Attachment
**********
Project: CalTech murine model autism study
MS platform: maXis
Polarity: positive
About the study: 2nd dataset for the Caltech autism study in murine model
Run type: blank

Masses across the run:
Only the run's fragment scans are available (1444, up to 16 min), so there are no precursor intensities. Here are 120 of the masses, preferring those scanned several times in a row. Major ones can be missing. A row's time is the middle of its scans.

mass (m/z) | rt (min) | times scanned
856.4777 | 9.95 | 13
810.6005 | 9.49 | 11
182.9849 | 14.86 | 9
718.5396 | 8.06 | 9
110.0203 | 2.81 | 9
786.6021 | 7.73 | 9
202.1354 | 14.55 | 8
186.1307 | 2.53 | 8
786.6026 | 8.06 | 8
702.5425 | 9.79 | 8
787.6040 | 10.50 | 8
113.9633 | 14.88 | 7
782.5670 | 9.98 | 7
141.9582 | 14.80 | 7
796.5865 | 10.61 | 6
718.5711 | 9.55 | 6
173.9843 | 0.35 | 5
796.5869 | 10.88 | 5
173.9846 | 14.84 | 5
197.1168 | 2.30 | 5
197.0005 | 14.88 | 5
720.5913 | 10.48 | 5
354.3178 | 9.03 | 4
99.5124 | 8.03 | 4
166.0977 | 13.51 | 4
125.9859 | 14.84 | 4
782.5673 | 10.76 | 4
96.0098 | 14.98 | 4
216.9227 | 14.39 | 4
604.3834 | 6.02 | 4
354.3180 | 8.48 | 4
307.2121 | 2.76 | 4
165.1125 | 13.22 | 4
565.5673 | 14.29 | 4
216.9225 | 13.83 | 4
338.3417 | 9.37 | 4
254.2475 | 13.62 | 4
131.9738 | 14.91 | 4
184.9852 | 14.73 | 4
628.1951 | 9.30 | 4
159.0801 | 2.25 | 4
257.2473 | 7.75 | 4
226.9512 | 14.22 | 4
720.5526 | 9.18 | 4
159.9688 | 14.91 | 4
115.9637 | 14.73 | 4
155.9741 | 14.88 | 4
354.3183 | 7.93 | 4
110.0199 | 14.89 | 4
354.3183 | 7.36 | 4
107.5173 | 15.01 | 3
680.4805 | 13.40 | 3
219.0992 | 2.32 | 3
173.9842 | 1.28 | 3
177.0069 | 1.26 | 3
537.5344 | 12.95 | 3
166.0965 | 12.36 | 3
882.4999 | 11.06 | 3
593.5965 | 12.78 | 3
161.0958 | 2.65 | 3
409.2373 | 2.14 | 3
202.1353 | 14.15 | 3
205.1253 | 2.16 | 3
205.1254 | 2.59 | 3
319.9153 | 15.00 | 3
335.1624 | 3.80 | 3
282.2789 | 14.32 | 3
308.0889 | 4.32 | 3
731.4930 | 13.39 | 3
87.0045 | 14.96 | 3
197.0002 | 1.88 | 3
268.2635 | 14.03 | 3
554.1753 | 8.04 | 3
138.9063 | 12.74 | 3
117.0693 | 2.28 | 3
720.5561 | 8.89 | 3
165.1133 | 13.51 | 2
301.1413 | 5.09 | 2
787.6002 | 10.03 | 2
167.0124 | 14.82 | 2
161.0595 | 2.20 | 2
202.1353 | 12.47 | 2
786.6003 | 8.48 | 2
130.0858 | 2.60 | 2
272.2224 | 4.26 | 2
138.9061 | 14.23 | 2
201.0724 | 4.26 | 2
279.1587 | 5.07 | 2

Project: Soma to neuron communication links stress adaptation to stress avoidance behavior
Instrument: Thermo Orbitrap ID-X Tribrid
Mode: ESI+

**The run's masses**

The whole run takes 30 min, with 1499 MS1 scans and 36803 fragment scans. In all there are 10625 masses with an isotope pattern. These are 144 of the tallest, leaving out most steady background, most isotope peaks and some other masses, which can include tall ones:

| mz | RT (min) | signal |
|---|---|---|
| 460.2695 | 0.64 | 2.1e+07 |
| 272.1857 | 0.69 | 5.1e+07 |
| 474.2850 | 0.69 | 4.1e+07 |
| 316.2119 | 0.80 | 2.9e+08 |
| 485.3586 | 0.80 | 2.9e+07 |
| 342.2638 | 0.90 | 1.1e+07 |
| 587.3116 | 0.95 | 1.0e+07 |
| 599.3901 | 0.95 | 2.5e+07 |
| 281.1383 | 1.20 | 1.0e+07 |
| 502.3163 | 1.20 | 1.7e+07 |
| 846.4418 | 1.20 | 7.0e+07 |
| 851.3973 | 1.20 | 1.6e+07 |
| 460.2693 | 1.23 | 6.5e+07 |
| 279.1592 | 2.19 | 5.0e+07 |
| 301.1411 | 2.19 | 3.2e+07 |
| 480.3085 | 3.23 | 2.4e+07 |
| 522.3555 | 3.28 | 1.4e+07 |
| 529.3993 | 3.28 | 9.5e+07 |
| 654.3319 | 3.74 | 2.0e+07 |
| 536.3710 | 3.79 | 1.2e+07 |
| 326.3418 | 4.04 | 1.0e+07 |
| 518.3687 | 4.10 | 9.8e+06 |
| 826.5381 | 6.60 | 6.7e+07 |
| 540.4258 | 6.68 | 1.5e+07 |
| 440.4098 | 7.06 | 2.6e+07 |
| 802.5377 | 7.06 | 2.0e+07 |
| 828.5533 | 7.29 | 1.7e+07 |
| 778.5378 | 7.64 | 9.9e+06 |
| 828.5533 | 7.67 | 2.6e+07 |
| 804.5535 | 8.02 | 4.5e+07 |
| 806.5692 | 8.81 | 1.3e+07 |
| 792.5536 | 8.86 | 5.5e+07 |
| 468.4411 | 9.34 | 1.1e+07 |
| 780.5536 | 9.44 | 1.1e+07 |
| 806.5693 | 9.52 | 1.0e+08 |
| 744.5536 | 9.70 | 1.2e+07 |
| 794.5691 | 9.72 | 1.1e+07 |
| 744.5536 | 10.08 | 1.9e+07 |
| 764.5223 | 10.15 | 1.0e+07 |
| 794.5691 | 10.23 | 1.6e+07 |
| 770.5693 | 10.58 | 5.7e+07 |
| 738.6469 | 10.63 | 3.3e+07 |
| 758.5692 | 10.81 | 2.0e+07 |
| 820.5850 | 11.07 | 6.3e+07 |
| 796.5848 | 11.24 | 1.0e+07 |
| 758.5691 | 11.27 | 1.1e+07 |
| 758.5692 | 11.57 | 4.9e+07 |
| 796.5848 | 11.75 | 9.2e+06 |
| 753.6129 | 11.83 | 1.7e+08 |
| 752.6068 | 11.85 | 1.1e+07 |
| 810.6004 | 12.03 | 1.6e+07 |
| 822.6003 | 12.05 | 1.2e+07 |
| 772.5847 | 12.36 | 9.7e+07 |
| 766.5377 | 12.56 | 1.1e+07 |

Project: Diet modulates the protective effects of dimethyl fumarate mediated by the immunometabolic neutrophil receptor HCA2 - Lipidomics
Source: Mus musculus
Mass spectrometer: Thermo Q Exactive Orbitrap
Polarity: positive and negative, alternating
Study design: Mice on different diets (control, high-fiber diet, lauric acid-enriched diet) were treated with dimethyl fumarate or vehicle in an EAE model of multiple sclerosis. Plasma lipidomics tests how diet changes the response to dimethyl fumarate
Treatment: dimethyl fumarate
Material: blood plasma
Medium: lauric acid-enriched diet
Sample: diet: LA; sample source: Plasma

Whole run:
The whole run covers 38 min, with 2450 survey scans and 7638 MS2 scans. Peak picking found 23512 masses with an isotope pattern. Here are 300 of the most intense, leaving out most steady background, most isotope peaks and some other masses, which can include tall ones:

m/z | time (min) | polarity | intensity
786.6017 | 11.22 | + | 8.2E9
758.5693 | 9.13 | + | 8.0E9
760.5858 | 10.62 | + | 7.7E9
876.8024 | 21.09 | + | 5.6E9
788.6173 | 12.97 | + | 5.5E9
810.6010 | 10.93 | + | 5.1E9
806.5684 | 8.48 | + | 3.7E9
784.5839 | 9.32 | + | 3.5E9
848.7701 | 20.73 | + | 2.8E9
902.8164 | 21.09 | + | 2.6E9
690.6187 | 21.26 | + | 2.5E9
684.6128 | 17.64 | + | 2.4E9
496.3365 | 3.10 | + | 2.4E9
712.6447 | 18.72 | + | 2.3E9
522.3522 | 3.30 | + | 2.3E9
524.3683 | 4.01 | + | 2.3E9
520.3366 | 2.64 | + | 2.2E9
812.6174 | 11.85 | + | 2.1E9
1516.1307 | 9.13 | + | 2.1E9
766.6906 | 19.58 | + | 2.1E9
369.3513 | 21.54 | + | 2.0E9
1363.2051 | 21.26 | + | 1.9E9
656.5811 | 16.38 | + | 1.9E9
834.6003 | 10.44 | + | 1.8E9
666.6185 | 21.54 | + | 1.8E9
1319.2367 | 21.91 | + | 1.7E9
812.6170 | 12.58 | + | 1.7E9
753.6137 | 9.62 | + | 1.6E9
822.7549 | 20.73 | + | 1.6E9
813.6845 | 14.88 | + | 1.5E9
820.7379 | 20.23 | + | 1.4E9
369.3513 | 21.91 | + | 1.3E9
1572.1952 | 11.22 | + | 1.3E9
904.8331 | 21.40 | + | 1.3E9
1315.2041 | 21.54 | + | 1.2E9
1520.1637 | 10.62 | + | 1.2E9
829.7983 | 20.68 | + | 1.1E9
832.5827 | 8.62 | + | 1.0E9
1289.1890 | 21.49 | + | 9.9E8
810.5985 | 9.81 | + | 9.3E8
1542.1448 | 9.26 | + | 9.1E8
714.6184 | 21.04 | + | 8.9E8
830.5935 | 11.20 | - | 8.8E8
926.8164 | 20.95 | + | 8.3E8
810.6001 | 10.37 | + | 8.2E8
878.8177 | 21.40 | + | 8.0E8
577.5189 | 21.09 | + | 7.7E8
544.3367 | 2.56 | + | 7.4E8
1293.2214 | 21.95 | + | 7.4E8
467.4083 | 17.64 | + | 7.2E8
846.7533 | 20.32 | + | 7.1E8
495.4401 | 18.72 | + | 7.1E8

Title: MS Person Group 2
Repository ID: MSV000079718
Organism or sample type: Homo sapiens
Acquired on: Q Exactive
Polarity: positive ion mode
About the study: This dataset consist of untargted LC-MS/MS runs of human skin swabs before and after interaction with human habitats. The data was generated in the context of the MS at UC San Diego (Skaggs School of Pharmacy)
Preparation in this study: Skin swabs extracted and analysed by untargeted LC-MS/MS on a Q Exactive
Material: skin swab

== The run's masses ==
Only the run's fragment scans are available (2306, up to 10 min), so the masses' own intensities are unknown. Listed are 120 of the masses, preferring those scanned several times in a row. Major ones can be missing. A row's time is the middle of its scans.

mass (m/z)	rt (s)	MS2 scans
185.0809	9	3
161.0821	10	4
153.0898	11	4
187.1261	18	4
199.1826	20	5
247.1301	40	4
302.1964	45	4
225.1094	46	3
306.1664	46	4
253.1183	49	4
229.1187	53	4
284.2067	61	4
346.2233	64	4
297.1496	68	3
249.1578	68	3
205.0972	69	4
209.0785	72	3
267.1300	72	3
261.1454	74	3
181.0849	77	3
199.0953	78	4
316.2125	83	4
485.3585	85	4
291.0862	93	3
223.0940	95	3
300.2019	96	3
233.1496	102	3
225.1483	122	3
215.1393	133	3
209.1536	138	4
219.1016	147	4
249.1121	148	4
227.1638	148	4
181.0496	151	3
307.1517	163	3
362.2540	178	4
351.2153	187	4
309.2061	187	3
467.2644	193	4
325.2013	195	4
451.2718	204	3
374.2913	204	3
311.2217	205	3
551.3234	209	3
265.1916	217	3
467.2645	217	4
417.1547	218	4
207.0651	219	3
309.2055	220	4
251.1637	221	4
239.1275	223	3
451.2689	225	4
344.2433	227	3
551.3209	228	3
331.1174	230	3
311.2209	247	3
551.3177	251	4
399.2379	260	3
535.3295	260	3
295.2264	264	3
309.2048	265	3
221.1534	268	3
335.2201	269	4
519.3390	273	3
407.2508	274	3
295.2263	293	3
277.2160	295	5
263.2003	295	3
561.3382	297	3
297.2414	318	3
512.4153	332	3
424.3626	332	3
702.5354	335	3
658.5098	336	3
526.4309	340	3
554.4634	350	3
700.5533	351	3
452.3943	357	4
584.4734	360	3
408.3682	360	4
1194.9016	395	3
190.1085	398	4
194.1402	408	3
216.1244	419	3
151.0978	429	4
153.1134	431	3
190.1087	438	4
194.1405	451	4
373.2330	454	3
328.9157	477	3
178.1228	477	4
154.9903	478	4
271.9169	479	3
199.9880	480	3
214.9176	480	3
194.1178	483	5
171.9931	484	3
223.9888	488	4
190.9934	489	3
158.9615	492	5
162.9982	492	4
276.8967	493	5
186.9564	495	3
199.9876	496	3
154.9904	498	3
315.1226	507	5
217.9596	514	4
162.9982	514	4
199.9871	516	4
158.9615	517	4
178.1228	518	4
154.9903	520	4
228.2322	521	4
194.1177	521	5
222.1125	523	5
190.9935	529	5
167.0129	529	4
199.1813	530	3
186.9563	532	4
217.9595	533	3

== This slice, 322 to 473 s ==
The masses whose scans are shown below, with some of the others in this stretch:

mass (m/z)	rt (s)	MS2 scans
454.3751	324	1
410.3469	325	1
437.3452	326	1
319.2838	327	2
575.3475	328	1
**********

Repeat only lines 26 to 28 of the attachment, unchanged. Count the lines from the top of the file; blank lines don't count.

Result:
796.5869 | 10.88 | 5
173.9846 | 14.84 | 5
197.1168 | 2.30 | 5